Smith says she'll consider changes amid concerns wildfires politicized in election
EDMONTON — United Conservative Leader Danielle Smith says she will consider making changes amid questions over whether she is politicizing Alberta’s wildfire crisis by using party news conferences to deliver fire updates meant for the broader public.
Smith says she is just trying to be helpful and deliver as much information as she can, but says she is open to another approach.
“I'm happy if you want me to just refuse taking your questions on wildfires,” Smith told reporters in Calgary Saturday.
“I just feel like this is information you want to know. And if you want to know it, I'm prepared to deliver it to you.”
Smith had to begin walking a fine line of political convention this week after wildfires forced thousands to flee in the midst of an election campaign, with voters going to the polls May 29.
She is expected to juggle her dual roles as premier and party leader: addressing the crisis as premier while separating it as much as possible from party matters to avoid the appearance of using the fires to boost her profile, attack the opposition or otherwise give her and her party an unfair advantage in the election campaign.
Smith kept to that convention in the early days of the blazes, taking questions as premier on May 6 and May 8 but directing they be only about the fires.
She declared a provincial state of emergency on May 6.
But on Thursday, Smith used a party news conference to deliver a fire update. She also took questions about the situation from reporters at party events during the week and again on Saturday.
Smith was asked if Albertans should now be expected to tune in to United Conservative party news conferences to get wildfire updates.
She replied she was trying to be proactive at Thursday’s event to give the public updated information on the state of the fires and to announce members of the Canadian Armed Forces were deploying to assist in select areas.
“There had been two major press releases that had just gone out within the previous hour or two, so I felt like you were going to ask me the question, so I thought I should be upfront about what those decisions were,” said Smith.
“But you know, happy if you want to get your (Alberta legislature) press gallery to complain and tell me to stop doing any questions from you on wildfires and arrange to do it another way.
“We'll take that under consideration.”
Since the state of emergency was declared, the government has been delivering daily live updates on its webpage with fire officials or with UCP candidate Mike Ellis taking questions from reporters in his role as public safety minister.
Alberta’s Opposition NDP has already criticized Smith for blurring her roles as premier and party leader.
Leaked video from May 6 shows Smith announcing to party members she was invoking a state of emergency before she told the public about it later that day, telling them, ``You guys are the first to hear about it, so you got a little bit of inside information.”
Smith has already locked horns with the Alberta Legislature Press Gallery Association over her decision as premier a month ago to restrict media questions.
Smith has carried that policy over to her campaign, restricting reporters to one question per news conference with no followup queries.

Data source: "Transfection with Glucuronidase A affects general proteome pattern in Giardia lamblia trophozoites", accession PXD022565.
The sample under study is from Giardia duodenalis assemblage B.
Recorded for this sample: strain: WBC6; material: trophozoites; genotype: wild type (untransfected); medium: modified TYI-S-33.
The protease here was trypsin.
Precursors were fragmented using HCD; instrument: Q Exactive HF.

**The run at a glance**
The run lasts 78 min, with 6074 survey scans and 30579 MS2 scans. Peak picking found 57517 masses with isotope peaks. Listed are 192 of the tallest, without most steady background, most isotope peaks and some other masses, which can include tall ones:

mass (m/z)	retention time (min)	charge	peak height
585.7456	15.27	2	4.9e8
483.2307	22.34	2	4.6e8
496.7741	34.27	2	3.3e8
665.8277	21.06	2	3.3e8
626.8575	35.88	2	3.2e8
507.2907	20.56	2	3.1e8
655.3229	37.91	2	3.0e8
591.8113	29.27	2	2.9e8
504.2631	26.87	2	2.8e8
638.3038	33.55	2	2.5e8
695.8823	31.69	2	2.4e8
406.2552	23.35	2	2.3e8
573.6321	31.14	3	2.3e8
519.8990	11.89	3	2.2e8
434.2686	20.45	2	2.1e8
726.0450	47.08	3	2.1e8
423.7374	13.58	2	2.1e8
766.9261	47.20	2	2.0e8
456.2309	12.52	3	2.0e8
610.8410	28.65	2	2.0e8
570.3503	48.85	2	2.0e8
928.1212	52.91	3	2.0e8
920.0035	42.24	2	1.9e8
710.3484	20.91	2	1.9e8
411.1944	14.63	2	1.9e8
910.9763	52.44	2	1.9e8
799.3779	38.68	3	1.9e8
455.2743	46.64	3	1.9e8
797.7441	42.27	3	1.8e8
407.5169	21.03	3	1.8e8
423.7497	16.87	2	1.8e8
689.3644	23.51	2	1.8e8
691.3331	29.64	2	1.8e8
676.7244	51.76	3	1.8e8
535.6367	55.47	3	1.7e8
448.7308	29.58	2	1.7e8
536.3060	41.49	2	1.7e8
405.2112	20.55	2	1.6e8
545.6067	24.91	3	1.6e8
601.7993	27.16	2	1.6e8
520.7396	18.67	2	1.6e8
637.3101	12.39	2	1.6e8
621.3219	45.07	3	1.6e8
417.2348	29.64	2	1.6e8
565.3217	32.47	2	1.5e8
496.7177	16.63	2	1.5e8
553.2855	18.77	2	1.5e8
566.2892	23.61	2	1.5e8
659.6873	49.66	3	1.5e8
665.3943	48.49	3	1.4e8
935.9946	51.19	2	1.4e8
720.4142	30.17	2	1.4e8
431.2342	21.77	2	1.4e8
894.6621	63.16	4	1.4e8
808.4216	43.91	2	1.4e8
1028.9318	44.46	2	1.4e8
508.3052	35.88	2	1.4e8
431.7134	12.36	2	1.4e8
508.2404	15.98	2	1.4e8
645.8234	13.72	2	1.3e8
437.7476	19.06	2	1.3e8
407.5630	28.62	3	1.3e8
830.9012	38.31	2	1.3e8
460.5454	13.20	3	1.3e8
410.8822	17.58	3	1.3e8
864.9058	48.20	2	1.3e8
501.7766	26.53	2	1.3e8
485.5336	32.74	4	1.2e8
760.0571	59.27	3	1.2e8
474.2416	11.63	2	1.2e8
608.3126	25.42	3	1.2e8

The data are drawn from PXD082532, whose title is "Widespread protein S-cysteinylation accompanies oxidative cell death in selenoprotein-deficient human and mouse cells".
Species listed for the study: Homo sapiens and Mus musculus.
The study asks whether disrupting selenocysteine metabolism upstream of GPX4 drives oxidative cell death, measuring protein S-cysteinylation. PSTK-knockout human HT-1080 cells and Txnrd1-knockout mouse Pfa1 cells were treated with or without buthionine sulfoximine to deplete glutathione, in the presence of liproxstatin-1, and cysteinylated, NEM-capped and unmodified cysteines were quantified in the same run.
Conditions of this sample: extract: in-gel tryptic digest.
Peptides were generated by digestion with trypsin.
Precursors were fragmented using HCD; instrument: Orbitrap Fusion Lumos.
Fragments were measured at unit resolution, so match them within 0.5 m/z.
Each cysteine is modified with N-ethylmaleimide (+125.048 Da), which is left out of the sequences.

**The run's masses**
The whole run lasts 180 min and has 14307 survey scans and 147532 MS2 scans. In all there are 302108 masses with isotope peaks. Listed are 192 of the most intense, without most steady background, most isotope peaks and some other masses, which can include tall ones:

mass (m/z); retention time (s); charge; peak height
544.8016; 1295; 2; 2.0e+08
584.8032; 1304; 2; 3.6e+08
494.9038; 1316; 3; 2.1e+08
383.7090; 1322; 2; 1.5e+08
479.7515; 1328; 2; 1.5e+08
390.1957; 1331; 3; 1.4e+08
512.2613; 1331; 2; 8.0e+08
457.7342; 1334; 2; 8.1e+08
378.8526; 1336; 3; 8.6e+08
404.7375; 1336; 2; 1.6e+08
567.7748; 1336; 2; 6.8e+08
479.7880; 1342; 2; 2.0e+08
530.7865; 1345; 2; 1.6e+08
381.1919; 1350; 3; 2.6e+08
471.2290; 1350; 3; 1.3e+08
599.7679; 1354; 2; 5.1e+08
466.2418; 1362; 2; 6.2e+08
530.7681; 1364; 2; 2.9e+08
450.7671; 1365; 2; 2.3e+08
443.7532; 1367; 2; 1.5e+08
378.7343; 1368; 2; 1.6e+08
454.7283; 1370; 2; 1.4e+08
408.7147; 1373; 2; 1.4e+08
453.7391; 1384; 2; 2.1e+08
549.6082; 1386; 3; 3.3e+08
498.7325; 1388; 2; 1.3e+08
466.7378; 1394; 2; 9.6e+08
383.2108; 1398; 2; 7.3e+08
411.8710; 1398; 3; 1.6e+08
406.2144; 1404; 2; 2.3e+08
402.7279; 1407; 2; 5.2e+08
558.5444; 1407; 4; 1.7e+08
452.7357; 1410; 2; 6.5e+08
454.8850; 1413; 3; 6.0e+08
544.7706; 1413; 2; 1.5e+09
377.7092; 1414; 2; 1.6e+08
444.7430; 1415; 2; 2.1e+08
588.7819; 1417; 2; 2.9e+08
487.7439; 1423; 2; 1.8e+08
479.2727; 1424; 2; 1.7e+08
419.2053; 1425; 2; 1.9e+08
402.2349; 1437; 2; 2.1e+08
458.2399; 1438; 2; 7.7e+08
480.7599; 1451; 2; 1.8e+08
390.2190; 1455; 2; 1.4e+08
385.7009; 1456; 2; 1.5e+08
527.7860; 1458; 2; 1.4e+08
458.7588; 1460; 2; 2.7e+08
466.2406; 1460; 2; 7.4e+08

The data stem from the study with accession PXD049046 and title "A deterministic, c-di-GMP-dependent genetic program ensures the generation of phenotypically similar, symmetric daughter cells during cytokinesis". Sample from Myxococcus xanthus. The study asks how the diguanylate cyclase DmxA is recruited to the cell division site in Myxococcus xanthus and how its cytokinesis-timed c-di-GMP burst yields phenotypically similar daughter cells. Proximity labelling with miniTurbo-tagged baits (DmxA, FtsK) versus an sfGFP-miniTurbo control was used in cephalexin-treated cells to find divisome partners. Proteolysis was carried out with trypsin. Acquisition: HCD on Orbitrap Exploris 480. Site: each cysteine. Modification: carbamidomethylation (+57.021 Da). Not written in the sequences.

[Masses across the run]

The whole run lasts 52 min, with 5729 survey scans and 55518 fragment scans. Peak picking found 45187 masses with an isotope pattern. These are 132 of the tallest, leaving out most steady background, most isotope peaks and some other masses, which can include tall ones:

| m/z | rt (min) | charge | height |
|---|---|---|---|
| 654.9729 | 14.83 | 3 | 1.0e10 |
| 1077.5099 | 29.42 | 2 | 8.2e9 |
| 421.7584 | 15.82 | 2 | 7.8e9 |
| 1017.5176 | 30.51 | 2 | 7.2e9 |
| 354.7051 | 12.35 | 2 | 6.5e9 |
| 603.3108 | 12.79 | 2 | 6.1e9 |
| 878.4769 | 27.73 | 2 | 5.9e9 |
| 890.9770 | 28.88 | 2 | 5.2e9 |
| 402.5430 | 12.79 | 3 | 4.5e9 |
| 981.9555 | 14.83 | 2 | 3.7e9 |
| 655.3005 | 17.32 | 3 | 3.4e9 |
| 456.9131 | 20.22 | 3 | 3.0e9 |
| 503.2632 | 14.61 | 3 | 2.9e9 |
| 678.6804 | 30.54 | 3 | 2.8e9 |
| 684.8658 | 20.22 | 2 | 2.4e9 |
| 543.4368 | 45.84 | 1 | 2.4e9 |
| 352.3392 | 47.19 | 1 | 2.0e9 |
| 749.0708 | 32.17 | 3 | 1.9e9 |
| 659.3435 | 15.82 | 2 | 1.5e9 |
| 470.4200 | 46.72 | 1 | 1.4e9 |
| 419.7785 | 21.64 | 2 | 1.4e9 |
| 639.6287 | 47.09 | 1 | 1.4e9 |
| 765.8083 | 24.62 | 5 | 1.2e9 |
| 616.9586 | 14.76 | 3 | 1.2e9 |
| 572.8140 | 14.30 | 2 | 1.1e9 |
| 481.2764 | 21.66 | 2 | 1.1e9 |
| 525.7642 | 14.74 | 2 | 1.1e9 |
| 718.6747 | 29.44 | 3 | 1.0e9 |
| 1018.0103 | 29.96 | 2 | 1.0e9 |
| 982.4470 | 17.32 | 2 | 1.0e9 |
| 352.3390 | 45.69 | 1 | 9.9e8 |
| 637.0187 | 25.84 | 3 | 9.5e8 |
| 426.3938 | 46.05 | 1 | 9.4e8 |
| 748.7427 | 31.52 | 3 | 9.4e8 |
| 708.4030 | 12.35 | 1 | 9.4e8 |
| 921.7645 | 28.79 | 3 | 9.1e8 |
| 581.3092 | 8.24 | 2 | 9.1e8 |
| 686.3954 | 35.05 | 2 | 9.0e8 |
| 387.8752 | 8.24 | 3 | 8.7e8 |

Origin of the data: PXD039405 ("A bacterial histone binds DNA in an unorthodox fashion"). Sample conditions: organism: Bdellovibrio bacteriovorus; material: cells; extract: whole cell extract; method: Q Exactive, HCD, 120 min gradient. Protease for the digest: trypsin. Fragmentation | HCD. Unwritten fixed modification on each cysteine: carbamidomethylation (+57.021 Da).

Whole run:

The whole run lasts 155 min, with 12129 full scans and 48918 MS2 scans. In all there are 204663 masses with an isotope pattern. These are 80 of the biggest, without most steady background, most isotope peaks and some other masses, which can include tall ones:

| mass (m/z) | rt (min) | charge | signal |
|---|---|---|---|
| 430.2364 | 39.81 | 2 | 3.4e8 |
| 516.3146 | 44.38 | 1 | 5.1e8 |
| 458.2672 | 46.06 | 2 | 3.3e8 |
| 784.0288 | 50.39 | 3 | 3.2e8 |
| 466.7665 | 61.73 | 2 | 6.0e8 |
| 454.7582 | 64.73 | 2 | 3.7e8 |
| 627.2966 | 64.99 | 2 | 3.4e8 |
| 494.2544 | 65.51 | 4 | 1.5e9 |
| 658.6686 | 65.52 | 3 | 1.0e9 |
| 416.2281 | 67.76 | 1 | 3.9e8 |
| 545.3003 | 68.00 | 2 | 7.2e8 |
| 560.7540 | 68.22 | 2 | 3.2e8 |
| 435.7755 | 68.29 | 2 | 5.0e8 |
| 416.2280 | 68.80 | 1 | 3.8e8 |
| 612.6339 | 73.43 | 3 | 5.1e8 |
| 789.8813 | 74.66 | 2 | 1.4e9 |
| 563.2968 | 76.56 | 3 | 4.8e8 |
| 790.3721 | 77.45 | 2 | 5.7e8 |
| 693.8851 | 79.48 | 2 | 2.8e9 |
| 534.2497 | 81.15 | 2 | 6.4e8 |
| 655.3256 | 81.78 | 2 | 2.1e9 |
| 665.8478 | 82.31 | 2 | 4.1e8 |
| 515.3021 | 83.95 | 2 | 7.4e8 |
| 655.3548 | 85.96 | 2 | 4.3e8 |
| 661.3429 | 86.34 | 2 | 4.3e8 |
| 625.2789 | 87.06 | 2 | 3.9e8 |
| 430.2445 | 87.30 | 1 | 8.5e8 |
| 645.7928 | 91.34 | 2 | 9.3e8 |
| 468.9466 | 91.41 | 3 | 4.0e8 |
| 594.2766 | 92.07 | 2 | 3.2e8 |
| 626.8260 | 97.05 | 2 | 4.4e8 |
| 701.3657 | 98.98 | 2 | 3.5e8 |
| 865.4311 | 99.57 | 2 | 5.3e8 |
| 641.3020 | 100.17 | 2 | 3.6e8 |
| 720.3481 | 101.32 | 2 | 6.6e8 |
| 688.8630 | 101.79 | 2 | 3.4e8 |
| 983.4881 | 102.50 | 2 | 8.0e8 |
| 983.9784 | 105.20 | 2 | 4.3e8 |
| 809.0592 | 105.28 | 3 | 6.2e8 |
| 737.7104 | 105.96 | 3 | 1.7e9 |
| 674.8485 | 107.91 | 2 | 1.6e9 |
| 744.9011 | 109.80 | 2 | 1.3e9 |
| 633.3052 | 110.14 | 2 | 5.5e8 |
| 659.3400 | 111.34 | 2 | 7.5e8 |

The policy applies only to Smith.
The gallery association called for the policy to be reversed in a letter dated April 18, saying it deprives reporters of the opportunity to challenge or seek clarification from Smith if her initial answer proves insufficient.
Smith has said the policy will remain in place throughout the election because there are more reporters seeking answers during this period and this allows time for more of them to ask questions.
Smith walked the policy back a week ago, starting with her May 6 news conferences which were held in her role as premier and carried on the government social media feed.
She announced the state of emergency at those news conferences and took questions relating only to the fires. She took a question and a followup from each reporter and continued that practice in another news conference as premier on the government social media channel Monday.
Smith’s campaign spokesman Becca Polak said Monday they were going to allow two questions for all wildfire topics to ensure Albertans got accurate information but said Smith would still only take one question on all other matters.
That policy has since lapsed, with Smith returning to taking one question only from each reporter on all topics, including the wildfires.
On Saturday, UCP spokesman Dave Prisco clarified the policy is two questions when Smith is in her role as premier discussing wildfires and one question when she is taking questions in her role as UCP leader.
The press gallery association also sent a letter on May 4 to all parties urging them to take questions and cooperate with all gallery members.
The NDP has declined to take questions from gallery member The Western Standard.
NDP Leader Rachel Notley said she respects media and differing political viewpoints among media but cannot dignify an organization that, through its editorial policy, ignores human rights and dignity by promoting discrimination and hatred, particularly toward the LGBTQ community and members of Notley's caucus.
Western Standard publisher Derek Fildebrandt has said Notley "is not entitled to decide who is media and who is not. The Western Standard will never retract a story that contains no errors other than offending her sensitivities.''
This report by The Canadian Press was first published May 13, 2023.
Dean Bennett, The Canadian Press